New common-rail engine fuel pressure is so high it can literally slice skin like a scalpel. While you should never attempt to bleed anything past the secondary fuel filter on a common-rail diesel, you really shouldn’t have to. Such engines typically bleed themselves. With the new Cummins’ B-series engines, for example, just turn the key. The engine’s electric fuel pump draws fuel and purges air through the Racor fuel filter, secondary filters, and the entire fuel system.
Some common-rail engines do have to be bled through the secondary fuel filter, however. Even with a Reverso Fuel Primer installed, you’ll have to crack bleed screws to release air, since common-rail engines return very little or, more typically, no fuel at all to the tank.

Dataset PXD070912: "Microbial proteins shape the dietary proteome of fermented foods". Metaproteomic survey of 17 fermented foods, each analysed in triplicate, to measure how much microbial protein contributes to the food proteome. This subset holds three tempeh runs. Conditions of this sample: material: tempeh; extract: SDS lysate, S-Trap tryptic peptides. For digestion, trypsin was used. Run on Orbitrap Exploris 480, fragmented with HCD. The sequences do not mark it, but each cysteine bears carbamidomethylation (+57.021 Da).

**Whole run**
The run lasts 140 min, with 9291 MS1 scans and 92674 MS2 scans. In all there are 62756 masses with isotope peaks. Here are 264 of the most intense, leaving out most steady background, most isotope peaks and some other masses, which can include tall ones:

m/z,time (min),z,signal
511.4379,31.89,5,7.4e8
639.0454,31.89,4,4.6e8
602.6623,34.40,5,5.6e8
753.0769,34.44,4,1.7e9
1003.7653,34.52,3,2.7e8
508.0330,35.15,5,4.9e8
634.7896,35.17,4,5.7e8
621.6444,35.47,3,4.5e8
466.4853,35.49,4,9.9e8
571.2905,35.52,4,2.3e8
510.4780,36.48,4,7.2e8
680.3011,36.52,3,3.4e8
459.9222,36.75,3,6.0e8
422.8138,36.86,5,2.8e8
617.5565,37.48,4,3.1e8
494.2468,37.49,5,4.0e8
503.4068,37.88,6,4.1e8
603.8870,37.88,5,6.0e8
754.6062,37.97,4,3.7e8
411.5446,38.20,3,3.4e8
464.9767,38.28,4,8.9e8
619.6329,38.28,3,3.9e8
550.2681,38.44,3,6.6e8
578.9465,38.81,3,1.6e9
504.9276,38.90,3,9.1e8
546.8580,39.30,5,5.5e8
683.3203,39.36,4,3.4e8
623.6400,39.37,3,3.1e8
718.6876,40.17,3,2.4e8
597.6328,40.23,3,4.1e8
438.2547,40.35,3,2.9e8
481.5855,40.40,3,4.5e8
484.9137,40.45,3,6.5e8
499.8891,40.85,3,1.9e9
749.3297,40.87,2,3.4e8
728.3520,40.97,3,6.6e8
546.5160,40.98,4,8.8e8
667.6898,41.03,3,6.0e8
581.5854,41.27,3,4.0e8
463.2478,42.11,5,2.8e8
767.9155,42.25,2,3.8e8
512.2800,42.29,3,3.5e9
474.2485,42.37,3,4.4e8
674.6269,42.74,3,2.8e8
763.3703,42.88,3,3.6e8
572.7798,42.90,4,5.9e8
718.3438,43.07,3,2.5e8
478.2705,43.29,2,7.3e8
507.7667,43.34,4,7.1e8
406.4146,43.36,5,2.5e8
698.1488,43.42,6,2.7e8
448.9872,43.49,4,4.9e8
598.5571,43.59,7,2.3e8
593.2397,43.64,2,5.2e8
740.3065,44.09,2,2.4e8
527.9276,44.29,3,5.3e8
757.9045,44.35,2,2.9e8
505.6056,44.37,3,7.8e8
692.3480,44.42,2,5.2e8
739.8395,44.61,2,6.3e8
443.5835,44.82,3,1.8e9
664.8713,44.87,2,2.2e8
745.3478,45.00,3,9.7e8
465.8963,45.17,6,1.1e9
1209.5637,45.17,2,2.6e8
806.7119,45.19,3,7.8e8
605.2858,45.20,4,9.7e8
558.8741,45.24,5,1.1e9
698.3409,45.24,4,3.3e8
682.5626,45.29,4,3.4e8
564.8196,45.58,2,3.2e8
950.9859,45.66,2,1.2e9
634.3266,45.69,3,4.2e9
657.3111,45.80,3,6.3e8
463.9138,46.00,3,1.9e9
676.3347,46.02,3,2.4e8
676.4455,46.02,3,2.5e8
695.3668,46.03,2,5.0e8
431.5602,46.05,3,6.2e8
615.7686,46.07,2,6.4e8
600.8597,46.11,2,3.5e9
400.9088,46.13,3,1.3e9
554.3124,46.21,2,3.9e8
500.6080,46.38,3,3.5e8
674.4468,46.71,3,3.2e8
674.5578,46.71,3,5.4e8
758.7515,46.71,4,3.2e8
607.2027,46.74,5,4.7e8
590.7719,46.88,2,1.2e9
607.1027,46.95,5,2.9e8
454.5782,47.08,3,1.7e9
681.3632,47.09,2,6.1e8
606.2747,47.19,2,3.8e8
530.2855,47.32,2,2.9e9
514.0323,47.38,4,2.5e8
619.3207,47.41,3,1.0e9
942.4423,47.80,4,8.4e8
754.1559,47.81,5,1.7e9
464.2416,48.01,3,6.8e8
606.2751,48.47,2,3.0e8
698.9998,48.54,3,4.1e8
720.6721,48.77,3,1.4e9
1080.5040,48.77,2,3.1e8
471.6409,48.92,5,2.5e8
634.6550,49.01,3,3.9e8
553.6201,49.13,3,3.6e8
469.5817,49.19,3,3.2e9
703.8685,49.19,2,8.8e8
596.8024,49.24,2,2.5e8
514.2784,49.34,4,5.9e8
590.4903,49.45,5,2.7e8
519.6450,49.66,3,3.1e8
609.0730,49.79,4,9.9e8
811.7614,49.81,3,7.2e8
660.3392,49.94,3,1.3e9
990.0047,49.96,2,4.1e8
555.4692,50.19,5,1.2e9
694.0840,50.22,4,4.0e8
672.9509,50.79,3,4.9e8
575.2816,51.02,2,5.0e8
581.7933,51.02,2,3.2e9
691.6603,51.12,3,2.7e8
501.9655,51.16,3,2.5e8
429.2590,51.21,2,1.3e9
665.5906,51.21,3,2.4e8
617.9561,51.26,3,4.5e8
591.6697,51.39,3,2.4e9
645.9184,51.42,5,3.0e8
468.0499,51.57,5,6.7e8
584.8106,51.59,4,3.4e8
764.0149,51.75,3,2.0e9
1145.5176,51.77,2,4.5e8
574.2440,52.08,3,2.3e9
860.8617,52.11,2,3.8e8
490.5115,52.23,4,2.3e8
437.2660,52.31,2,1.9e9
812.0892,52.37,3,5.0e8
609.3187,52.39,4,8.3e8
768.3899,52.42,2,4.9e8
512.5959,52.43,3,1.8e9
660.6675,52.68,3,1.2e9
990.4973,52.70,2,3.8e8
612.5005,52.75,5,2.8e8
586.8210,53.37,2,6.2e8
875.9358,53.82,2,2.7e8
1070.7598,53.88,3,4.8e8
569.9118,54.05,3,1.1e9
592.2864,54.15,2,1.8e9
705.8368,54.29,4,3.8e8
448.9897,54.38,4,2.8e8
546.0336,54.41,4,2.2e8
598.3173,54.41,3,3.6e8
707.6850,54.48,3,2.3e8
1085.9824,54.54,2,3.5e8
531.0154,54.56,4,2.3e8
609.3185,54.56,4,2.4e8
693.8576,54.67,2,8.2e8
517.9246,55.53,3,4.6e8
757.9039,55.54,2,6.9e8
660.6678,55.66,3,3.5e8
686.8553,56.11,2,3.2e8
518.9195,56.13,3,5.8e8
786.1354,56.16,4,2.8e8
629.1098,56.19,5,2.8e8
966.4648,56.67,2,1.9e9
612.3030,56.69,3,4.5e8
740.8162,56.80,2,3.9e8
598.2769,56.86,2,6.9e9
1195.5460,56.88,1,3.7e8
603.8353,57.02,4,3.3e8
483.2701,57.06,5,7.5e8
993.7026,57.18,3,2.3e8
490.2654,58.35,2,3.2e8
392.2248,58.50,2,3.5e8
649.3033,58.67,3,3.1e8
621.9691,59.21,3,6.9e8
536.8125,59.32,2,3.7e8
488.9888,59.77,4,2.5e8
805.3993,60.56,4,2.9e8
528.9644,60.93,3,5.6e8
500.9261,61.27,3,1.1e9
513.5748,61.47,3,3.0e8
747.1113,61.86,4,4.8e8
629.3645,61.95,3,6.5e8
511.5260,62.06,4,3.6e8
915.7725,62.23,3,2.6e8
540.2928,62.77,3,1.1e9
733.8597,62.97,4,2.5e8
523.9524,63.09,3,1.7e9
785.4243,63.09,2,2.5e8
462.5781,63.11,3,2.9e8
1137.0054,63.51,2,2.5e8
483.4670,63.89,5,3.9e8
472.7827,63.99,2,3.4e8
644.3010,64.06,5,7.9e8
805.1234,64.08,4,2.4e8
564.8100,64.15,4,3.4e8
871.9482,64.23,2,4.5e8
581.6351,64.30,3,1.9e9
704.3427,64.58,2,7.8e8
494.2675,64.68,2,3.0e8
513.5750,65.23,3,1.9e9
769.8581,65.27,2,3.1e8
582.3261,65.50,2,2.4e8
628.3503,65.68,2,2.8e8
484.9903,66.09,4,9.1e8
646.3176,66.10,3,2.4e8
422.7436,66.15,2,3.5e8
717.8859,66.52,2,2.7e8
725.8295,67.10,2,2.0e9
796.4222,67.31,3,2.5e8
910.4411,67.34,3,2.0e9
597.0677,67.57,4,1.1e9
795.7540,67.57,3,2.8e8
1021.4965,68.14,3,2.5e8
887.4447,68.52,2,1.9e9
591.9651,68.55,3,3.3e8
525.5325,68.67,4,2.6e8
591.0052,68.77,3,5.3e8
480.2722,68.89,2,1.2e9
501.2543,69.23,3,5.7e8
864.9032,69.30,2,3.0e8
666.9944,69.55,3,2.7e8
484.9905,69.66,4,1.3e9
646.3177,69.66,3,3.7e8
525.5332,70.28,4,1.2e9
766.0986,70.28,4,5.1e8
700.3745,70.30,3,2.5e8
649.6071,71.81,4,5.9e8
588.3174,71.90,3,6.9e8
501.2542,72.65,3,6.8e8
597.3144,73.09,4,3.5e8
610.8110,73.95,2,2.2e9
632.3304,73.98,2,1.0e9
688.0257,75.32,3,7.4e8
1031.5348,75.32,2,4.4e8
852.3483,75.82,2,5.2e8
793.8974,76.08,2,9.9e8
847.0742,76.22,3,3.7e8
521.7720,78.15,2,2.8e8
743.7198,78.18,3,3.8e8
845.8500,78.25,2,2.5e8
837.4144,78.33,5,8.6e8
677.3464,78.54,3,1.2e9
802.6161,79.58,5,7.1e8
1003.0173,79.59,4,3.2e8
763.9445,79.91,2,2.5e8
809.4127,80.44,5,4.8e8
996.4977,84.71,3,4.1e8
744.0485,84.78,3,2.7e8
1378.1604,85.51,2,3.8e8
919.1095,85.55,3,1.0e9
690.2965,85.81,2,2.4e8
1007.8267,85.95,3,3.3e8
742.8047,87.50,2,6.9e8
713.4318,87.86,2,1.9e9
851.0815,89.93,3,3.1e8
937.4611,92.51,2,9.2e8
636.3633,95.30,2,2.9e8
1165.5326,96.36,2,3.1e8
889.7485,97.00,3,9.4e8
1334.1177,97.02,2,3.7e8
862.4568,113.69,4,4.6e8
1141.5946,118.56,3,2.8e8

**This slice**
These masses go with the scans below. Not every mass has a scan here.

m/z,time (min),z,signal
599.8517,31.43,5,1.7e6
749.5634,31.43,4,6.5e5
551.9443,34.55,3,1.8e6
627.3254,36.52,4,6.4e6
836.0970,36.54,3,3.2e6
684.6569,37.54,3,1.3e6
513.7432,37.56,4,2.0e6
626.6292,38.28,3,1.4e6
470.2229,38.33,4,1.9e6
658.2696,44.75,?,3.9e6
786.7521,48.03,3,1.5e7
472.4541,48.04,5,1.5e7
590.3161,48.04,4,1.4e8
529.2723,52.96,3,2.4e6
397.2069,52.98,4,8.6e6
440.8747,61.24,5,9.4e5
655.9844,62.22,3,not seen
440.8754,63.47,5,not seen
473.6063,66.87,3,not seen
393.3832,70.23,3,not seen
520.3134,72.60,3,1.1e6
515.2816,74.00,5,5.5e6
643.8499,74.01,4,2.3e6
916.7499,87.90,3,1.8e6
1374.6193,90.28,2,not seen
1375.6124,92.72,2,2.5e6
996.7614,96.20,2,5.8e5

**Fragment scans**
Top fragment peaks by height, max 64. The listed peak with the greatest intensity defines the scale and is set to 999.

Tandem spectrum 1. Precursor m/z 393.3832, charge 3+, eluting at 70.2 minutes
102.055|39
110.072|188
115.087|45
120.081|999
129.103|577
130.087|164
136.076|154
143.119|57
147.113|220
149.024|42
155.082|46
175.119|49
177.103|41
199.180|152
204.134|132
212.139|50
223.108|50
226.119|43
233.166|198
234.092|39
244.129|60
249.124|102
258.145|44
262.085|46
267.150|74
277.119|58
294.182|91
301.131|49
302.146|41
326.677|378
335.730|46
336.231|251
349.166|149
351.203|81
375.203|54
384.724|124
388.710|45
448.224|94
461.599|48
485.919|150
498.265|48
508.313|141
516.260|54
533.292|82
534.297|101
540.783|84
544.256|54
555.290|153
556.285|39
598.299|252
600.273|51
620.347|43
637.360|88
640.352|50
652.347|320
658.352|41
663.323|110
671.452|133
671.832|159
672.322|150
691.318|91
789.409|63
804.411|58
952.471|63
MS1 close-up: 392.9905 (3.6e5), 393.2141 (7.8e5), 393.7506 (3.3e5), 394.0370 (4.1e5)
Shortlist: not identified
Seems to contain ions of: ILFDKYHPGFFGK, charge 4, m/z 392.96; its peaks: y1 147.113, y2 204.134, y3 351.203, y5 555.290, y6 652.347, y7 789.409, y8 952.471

One more warning: Never fill common-rail secondary filters from a jug of diesel after installing a new element—just a bit of contamination in that jug sneaking past the element may cost tens of thousands of dollars for repairs. That advice, by the way, holds for most modern diesels, common-rail or not.
Capt. Bill Pike recently returned from an extensive test of the Bertram 35. The first boat built under new ownership, this build has a lot riding on it. Get Bill’s first take here with a teaser of things to come on image 15.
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